Society would tell me that the boy I love is imperfect in so many ways, but they would be wrong. He is beautiful and perfect to ME, regardless of his “imperfections”. He doesn’t spend an hour on his hair in the morning, and I love the way it sticks up. He doesn’t have crazy buff arms, and yet his hugs are still the best thing in this world.

I think he's beautiful, just like he thinks I am beautiful. I don’t have flawless skin or perfect eyebrows, but he loves it all any way. I don’t need all that foundation and eyeliner to feel beautiful, because I AM beautiful.

And maybe society would disagree. Call me ugly, and say that they could fix that pimple with some concealer, and pluck my brows. Tell me that they could MAKE me beautiful. But I don’t need them to think I’m beautiful if I already know that I am.

I always was, and I always will be beautiful, regardless of what society says. Because what they say isn't what matters. Beauty is not perfection- it never was, and it never will be. 
Remember that: Perfect is perfect, but beauty is something else. 

Beauty is a newborn child being held in their mother's arms for the first time. 

Beauty is a father dressing up like a princess to have a tea party with his daughter. 

Beauty is the sun on your face and the wind in your hair. 

Beauty is a 70 year old man holding hands with his wife of 50 years, and beauty is the glimmer in the eye of someone as you catch their gaze from across the room. 

Beauty is bubbling laughter, the kind that spills around the room and makes everyone else laugh along. 

Beauty is a little boy handing a dollar to that man on the corner, the homeless veteran who fought for us all in his younger days. 

Beauty is a first love, and beauty is a last breath, surrounded by family. 

Beauty is happiness and light, and the goodness in the world we live in. 

Beauty is not perfection, so stop thinking it is. The most perfect person isn’t the most beautiful on the inside OR the outside. 
Regardless of your race and gender, no matter what anyone tells you: You are BEAUTIFUL. 

Not perfect, but beautiful. And stay that way. 


Monday, May 2, 2016

A Note

A note to the world:

Please stop. I know you think you’re being funny, but stop the cancer jokes. Cancer is not a joke, nor is rape, hunger, or death.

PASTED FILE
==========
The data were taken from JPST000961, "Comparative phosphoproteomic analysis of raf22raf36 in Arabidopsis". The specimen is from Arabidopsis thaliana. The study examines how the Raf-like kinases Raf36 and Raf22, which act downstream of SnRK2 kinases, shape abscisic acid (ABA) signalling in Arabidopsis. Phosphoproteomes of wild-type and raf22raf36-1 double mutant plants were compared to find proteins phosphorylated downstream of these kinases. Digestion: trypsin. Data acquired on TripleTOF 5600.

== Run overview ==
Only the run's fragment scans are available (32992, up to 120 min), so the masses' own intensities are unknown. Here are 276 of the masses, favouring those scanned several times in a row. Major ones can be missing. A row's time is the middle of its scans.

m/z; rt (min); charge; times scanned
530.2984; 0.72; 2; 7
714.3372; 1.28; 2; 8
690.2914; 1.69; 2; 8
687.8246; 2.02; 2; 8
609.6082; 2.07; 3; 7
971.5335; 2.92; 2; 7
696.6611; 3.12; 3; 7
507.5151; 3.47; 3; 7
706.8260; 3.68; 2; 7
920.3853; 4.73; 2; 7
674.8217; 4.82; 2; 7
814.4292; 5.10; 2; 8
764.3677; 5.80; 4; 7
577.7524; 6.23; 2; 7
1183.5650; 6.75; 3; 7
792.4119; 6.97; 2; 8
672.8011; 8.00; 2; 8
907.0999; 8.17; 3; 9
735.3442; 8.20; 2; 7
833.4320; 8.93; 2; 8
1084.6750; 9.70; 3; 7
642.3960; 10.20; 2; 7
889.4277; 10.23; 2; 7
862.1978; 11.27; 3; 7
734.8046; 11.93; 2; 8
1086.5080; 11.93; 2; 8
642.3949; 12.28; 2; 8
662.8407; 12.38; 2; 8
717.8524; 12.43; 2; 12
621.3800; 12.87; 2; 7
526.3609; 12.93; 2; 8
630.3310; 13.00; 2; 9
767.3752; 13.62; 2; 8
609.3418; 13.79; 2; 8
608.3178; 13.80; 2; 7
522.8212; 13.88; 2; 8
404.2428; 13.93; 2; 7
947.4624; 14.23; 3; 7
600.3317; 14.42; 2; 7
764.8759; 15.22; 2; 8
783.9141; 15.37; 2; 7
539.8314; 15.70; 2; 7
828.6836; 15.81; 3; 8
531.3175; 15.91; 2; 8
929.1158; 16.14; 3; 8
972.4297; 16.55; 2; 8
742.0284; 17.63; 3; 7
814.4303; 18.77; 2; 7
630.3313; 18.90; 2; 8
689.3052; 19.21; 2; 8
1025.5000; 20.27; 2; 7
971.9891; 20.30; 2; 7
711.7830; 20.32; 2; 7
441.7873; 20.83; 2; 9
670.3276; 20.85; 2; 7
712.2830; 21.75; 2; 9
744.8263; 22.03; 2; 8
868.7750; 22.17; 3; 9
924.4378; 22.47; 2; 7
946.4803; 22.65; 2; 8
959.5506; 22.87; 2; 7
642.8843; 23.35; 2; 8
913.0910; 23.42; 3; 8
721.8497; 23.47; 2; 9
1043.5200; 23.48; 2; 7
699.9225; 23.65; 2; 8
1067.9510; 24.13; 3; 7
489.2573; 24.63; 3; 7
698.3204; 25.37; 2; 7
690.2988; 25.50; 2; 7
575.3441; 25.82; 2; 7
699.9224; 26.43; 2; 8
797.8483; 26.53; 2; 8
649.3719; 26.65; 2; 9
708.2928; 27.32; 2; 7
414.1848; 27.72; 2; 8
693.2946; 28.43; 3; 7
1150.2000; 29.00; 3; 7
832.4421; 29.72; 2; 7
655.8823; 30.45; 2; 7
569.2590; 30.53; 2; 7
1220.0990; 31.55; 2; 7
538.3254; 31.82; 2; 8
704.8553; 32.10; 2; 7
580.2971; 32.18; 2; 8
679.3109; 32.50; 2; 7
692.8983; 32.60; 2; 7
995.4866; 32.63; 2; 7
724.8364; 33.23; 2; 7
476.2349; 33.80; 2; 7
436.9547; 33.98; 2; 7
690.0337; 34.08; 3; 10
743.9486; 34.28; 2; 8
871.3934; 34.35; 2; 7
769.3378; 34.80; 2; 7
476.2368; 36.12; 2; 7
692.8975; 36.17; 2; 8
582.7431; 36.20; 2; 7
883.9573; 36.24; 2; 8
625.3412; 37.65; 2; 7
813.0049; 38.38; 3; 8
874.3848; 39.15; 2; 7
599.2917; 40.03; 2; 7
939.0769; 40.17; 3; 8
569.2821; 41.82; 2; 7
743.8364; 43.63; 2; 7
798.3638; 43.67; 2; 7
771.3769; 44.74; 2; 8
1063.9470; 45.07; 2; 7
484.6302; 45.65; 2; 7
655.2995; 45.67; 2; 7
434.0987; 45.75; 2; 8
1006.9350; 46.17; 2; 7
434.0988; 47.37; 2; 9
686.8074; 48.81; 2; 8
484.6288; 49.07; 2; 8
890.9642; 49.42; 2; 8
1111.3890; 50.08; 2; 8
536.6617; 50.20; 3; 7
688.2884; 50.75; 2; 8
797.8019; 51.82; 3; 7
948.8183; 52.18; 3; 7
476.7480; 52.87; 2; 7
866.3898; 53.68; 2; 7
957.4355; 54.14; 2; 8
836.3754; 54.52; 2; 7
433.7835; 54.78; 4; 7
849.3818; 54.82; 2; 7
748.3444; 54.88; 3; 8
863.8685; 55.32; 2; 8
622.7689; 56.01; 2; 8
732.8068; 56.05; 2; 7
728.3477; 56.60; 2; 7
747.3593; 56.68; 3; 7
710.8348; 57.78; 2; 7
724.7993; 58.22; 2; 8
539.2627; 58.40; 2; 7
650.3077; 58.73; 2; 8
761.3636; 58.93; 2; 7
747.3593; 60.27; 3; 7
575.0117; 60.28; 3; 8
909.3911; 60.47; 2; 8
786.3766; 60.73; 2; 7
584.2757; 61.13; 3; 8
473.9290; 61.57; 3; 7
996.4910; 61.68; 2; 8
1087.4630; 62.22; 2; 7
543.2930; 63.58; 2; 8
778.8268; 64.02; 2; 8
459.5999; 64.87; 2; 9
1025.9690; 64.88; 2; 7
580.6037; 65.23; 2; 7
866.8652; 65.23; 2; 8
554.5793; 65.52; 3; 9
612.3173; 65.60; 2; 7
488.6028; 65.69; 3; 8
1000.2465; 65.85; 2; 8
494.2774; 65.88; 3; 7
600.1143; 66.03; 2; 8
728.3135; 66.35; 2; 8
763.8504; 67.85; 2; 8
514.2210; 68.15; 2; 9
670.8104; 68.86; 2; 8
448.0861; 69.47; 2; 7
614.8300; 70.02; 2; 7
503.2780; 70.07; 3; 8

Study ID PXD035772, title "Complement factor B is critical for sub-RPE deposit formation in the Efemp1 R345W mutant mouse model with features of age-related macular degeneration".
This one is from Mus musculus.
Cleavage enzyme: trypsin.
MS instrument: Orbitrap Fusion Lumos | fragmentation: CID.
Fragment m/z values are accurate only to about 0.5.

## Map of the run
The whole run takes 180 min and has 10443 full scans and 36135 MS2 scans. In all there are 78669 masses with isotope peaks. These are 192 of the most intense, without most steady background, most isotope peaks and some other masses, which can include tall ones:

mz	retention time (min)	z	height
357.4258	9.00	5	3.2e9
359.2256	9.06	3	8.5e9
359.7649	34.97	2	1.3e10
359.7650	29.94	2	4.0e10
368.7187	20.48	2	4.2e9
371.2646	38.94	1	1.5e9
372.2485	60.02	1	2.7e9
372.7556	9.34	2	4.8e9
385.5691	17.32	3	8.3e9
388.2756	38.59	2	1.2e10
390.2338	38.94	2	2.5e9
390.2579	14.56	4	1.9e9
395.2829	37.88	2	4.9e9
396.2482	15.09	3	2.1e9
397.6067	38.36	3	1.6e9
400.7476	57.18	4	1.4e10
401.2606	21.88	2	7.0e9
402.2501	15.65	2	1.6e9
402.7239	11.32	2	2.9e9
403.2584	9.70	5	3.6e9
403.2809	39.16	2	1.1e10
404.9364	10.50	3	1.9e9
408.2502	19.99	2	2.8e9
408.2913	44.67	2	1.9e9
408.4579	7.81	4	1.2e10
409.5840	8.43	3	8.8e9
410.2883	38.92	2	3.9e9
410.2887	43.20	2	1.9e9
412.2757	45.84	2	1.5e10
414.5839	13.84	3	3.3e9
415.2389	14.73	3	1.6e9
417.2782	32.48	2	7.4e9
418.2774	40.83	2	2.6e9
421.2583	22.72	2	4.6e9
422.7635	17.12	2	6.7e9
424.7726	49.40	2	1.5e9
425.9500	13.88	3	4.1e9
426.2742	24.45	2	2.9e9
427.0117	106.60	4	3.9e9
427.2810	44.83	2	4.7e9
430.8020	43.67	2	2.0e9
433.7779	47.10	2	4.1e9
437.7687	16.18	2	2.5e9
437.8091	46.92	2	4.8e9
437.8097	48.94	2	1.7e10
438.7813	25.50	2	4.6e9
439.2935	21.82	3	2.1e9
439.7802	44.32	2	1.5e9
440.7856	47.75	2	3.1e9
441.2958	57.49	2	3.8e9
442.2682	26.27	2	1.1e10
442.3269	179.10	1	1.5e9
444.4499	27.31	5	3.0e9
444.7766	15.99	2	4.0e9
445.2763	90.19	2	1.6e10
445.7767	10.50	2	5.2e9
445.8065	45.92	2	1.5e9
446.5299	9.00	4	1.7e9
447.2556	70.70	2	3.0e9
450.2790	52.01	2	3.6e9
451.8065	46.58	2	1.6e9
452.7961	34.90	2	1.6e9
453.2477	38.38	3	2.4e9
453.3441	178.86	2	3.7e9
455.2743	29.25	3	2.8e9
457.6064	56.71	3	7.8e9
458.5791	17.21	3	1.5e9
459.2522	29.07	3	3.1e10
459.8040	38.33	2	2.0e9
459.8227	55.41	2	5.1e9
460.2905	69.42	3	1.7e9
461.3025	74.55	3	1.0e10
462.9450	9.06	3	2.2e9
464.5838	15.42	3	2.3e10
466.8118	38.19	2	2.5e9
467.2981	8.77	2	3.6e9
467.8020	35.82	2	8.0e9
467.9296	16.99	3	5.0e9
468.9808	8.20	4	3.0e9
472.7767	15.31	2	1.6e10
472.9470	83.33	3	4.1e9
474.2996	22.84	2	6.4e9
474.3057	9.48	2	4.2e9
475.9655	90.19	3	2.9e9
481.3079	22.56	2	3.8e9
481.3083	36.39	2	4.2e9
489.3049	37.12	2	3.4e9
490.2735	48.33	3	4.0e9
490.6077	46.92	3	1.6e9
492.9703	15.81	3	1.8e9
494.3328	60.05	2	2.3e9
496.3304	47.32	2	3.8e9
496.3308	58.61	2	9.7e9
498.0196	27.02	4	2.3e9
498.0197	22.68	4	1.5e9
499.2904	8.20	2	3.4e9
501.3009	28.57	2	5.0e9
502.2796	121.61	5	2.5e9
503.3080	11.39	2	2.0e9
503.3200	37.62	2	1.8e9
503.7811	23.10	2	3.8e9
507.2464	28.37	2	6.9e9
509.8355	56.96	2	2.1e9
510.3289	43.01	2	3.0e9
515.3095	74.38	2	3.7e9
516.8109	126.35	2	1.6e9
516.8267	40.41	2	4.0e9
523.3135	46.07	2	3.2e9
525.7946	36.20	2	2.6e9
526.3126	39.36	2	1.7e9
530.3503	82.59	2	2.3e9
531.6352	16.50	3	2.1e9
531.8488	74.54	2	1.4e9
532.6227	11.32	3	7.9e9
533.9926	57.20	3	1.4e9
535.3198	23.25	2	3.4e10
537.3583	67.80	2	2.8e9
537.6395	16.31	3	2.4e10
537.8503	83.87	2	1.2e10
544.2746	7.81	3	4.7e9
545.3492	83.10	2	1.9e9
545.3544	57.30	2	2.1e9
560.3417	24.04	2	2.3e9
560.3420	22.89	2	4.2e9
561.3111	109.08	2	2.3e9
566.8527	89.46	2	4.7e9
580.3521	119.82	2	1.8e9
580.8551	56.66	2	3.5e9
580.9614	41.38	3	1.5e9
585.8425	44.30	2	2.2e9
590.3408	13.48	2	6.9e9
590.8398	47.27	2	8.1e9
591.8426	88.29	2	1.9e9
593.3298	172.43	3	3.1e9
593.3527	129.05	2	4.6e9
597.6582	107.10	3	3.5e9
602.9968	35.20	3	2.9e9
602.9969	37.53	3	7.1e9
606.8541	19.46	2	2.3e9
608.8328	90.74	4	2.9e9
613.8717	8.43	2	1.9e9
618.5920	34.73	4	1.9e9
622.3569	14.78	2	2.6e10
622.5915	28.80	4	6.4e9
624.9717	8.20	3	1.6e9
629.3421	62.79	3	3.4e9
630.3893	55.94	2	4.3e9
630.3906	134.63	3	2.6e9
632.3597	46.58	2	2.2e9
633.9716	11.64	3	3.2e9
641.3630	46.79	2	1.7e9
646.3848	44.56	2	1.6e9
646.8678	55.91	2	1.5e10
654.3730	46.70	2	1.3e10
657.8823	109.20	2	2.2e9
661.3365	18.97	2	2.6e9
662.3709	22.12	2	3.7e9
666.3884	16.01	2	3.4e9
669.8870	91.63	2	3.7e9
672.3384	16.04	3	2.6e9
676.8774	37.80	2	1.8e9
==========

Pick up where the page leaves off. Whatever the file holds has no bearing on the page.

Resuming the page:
Cancer is not a joke.

It’s not funny, although you and your friends all laugh. It’s not amusing in the slightest, not to me, and not to the survivors. Not to the fallen.

Cancer is not a joke.

You say that I have no right to tell you what you can joke about. But in fact, I do. Cancer runs as close as it can in my blood without me being the patient myself. No right? My mom had the disease, stage 1B breast cancer. My grandma did too- stage 2B. I watched them lose hair, strength, and dignity. Reconstructing the broken pieces of feminism the disease left behind for them.

Cancer is not a joke.

No right? At 12, my family sat around the dinner table, crying, preparing for the inevitable. That same year, I had to go to middle school and pretend that I wasn’t scared, that I wasn’t sitting there waiting for the bell to ring so I could see how my mother’s most recent surgery went. Had to pretend that I hadn’t spent my night visiting my mother in the hospital, had to pretend that I cared about homework and worthless numbers.

At 13, I watched my strong and independent mother cry because she could no longer run or throw a Frisbee. Because the surgeries to save her life had left her broken.

And now I let the aftermath run over me. Daily. The risk of re-occurrence hanging heavy over our heads. It could come back. But when, but when? No one knows. Best not to worry, live each day to the fullest. Cause you might not be here tomorrow.

Cancer is not a joke.